As the story’s villain (or “heavy” as they would have said in the films Batman is inspired by), the Joker’s lack of emotional heft wouldn’t matter so much. But he consumes so much of the film that he could be considered the co-protagonist (Batman and Joker have equal screentime, almost down to the second). Developing him as little as you would a heavy becomes a burden for a screenplay that forgets about Batman for long stretches. This is where Hamm's promising first-draft script was let down by the situation, which involved a writer’s strike during the film’s preproduction that prevented the normal punching-up process from getting the screenplay to a finished state. It gives the interactions in Batman an aloof, unfinished feeling that could almost be played up as accidental brilliance, blurring out emotional motives to create an uneasy atmosphere. But in the absence of so many interactions that are not only needed but implied as being there, certain choices, such as the share of screentime between the hero and villain, slog the film down.
Joker gets no fewer than three grand entrances into the film, one in real-time, one in a surgeon’s office in a back-alley, visiting the mad leftovers of a Nazi regime in the shadows of more adventurous movies (“Ze nerves, you see, ver ahl severed”), and lastly in the squinty shadows of a diabolical lead-in in a corporate office. Nicholson slithers into the light while heckling his former mob boss (Jack Palance, the stern Ukrainian-American known for playing out-there tough guys, even playing Dracula at one point). “Call me … Joker,” he coos, as the light falls on him. The name has the sound of a copyright label. It’s a character totally at ease, like the Joker, ten years on, has finally accepted his role as the city’s cruel jester. But it’s the next day, and it can be, because the transformation doesn't cost him anything.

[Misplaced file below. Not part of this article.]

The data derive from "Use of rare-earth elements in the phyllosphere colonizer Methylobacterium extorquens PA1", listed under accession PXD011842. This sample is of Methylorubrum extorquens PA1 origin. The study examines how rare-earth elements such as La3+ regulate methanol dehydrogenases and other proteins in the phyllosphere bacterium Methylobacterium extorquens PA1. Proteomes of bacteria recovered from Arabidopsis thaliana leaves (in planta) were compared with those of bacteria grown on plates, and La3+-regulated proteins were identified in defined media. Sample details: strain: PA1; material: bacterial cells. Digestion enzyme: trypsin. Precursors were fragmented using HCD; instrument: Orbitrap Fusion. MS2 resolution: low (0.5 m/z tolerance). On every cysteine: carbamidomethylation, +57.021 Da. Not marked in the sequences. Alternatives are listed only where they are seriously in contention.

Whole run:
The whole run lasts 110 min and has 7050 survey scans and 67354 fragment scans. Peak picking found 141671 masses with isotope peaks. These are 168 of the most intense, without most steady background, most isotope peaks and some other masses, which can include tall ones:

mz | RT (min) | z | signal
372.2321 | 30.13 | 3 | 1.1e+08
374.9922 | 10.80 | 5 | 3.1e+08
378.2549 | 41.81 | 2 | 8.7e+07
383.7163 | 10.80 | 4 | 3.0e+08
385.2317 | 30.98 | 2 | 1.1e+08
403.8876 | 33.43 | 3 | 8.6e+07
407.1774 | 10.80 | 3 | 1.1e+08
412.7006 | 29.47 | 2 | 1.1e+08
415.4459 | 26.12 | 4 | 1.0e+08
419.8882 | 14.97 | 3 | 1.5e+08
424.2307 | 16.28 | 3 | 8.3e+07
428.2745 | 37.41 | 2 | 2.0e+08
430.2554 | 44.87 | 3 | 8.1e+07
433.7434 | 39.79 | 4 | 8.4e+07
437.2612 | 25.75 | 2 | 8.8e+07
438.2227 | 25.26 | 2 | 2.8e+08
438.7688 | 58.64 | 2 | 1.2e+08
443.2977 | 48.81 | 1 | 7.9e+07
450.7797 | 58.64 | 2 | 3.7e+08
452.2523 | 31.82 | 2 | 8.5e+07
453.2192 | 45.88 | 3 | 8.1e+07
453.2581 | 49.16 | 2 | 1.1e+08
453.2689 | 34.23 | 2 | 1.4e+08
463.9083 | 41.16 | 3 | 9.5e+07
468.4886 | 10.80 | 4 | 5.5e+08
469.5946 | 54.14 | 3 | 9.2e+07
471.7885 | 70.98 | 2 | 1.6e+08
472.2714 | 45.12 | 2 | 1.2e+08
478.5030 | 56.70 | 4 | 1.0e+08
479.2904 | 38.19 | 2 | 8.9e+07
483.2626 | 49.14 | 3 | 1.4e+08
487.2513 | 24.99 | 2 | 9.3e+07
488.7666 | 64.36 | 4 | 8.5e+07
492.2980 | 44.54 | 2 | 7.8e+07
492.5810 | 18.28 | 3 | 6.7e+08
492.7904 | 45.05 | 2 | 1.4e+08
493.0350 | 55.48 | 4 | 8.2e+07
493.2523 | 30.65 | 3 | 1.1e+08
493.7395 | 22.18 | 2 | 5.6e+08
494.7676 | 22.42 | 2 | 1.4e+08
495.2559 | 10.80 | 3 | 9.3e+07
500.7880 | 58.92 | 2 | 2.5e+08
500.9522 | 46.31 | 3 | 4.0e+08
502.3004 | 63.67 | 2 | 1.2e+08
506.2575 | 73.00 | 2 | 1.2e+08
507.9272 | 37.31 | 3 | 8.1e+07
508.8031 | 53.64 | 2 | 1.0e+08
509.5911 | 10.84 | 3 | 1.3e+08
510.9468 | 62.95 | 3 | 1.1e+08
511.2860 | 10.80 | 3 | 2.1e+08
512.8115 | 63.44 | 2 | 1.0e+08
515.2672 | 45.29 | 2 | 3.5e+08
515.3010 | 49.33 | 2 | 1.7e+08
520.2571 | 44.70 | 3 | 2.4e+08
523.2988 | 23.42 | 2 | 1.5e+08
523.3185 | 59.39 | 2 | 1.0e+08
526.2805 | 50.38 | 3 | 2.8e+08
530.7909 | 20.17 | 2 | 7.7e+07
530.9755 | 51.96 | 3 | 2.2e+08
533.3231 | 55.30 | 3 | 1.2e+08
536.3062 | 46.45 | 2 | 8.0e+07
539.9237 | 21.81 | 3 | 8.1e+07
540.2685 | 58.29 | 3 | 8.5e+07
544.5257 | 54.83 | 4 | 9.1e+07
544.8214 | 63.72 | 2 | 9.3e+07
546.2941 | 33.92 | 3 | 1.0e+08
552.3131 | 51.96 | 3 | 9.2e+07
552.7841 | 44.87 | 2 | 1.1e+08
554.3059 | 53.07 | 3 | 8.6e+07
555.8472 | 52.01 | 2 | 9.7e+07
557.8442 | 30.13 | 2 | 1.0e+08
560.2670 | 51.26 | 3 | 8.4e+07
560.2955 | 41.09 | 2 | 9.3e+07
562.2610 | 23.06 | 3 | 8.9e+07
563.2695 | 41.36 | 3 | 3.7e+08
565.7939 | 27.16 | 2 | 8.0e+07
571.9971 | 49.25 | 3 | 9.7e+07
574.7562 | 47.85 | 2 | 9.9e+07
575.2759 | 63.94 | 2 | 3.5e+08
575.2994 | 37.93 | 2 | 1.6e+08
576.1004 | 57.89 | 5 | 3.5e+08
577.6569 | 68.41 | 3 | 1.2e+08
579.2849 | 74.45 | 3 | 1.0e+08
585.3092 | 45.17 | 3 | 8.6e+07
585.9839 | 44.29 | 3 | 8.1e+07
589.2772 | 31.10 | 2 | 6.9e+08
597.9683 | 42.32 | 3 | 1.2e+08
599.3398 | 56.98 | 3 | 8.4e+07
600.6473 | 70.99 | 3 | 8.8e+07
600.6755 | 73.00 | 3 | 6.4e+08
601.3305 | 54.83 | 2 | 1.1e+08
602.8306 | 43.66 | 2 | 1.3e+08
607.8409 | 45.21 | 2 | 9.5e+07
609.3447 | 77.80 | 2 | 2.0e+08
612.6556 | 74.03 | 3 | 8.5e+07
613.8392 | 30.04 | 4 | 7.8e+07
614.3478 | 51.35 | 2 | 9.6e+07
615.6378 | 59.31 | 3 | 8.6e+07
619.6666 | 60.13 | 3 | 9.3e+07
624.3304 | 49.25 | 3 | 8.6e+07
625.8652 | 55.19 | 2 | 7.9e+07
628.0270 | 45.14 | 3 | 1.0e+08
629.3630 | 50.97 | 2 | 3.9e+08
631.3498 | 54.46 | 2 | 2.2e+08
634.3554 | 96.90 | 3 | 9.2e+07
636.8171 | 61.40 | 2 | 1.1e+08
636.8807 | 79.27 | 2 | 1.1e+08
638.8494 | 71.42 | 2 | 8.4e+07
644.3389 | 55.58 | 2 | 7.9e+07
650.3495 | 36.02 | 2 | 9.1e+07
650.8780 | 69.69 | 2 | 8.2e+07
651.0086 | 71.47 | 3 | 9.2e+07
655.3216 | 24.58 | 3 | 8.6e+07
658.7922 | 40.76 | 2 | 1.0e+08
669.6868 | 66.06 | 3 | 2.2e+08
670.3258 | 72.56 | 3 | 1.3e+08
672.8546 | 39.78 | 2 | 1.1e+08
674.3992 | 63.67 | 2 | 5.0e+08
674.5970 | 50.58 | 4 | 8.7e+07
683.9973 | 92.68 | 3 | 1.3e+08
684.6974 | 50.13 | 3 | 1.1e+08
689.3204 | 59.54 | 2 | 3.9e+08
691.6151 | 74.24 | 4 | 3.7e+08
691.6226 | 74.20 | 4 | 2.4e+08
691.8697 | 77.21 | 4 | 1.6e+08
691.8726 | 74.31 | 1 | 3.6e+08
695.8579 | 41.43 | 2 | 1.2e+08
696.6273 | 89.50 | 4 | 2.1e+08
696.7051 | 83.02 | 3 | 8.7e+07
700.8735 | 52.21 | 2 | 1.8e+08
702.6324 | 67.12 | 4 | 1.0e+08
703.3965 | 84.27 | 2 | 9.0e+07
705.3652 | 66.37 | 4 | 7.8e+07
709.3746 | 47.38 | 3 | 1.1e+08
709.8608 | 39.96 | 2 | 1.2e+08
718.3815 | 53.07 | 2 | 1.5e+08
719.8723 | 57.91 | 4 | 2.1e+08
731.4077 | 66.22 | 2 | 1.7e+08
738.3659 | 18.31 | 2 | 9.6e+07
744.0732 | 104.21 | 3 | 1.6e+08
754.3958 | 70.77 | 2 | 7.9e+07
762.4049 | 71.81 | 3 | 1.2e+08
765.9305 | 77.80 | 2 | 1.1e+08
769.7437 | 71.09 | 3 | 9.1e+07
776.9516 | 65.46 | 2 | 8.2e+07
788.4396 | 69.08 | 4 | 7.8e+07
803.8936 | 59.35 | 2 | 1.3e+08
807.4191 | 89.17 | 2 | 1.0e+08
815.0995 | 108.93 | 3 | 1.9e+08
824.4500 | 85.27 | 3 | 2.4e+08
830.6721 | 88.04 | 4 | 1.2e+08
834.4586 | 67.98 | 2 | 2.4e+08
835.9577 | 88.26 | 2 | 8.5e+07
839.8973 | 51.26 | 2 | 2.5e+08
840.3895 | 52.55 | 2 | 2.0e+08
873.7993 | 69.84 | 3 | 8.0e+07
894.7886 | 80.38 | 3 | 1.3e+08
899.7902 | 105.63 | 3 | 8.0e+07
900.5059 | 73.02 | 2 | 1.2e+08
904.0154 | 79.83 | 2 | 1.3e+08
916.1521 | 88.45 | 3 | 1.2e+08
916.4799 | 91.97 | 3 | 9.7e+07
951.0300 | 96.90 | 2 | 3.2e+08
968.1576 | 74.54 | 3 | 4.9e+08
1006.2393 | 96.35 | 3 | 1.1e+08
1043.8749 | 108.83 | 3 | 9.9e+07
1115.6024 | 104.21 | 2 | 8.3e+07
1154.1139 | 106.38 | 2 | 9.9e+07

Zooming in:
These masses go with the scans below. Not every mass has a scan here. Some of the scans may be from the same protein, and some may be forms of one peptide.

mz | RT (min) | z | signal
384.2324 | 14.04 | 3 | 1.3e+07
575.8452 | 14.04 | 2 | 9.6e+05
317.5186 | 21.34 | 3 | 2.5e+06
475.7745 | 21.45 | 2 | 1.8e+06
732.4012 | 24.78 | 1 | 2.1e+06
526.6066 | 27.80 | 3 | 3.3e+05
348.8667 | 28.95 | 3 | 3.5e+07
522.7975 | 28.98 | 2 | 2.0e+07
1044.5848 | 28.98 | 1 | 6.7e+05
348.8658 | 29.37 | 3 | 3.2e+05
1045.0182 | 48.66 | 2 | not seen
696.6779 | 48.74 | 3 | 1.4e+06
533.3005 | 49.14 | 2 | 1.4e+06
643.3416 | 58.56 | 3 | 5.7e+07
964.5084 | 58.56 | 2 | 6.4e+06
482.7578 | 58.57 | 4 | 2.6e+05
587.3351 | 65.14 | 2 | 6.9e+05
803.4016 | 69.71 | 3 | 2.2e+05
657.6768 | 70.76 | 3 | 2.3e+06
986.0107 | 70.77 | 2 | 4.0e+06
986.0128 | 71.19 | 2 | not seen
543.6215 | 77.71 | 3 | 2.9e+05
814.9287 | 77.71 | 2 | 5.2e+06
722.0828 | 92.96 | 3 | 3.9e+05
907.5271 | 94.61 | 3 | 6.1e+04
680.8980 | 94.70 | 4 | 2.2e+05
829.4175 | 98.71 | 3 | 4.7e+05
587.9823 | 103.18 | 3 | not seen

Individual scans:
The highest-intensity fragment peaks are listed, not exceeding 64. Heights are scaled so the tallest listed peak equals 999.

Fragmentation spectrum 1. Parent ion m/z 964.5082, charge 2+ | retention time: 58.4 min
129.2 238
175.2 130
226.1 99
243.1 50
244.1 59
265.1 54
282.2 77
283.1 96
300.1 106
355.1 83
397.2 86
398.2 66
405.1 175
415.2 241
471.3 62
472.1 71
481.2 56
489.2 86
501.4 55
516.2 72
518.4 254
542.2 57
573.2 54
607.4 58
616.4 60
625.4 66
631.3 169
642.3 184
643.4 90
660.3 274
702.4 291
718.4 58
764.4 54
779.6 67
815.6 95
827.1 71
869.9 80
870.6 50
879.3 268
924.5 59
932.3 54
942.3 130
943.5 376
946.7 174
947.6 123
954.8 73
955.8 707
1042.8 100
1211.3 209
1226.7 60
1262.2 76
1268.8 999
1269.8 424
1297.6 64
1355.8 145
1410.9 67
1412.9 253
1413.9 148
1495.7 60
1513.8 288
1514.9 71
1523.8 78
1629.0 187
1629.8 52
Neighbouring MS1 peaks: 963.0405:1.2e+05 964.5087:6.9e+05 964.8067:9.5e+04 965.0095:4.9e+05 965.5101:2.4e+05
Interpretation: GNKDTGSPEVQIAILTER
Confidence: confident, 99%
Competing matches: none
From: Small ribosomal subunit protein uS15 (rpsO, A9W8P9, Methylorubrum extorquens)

Batman has a complimentary introduction where he announces himself to a sniveling purse-snatcher, (“What are you?” “I’m Batman”). Keaton laid that out in an even tone, almost a whisper, as a declaration of purpose, not a brag. He not only “is” Batman, but has been, and always will be. The script doesn't give Batman a dramatic arc, but the character's dark certainty deflects the need for one. His emotional labor, giving in to a role that is both difficult to maintain but spiritually unavoidable for him, comes out in Bruce. In a film full of iconic character tropes, he's the only human-emotional presence. This is why the evenness of the screentime with Nicholson, who seems to represent the producer’s bankroll more than the film’s emotional drive, gives Batman its unsteady dramatic legs.
All of Joker’s scenes benefit from Nicholson’s experience but none utilize his innate terror or brooding sexuality as much as you might expect, based on the proposition of casting him in such an out-there role. The playfulness seems forced, such as in a scene the film intends to be a showstopper where Joker defiles the Flugelheim art museum to his theme song, “Partyman” by Prince. The idea for the scene is something that Cesar Romero’s Joker would have keeled over in laughter to come up with. But Nicholson trounces ungainly through a movie impression of the gallery (with Degas next to Rembrandt next to Egyptian statuary, all in the cold lobby). His henchmen, undecorated by any Joker-specific fashion beyond a little patch of Joker's face on their chests, unconvincingly join in the fun. The city has the texture and even the cars of a 40s gangster flick, but the Joker's goons are stuck in generic 80s stock fashion. The only moment that works is near the end, where Joker remarks, “I kinda like this one, Bob, leave it,” in reference to Francis Bacon’s Figure with Meat, a painting that is no less than a great artist in torment, painting his soul inside out. Despite his apparent disregard for most art, Joker is at heart a homicidal artist. He’s not really a nihilist – he just has different tastes.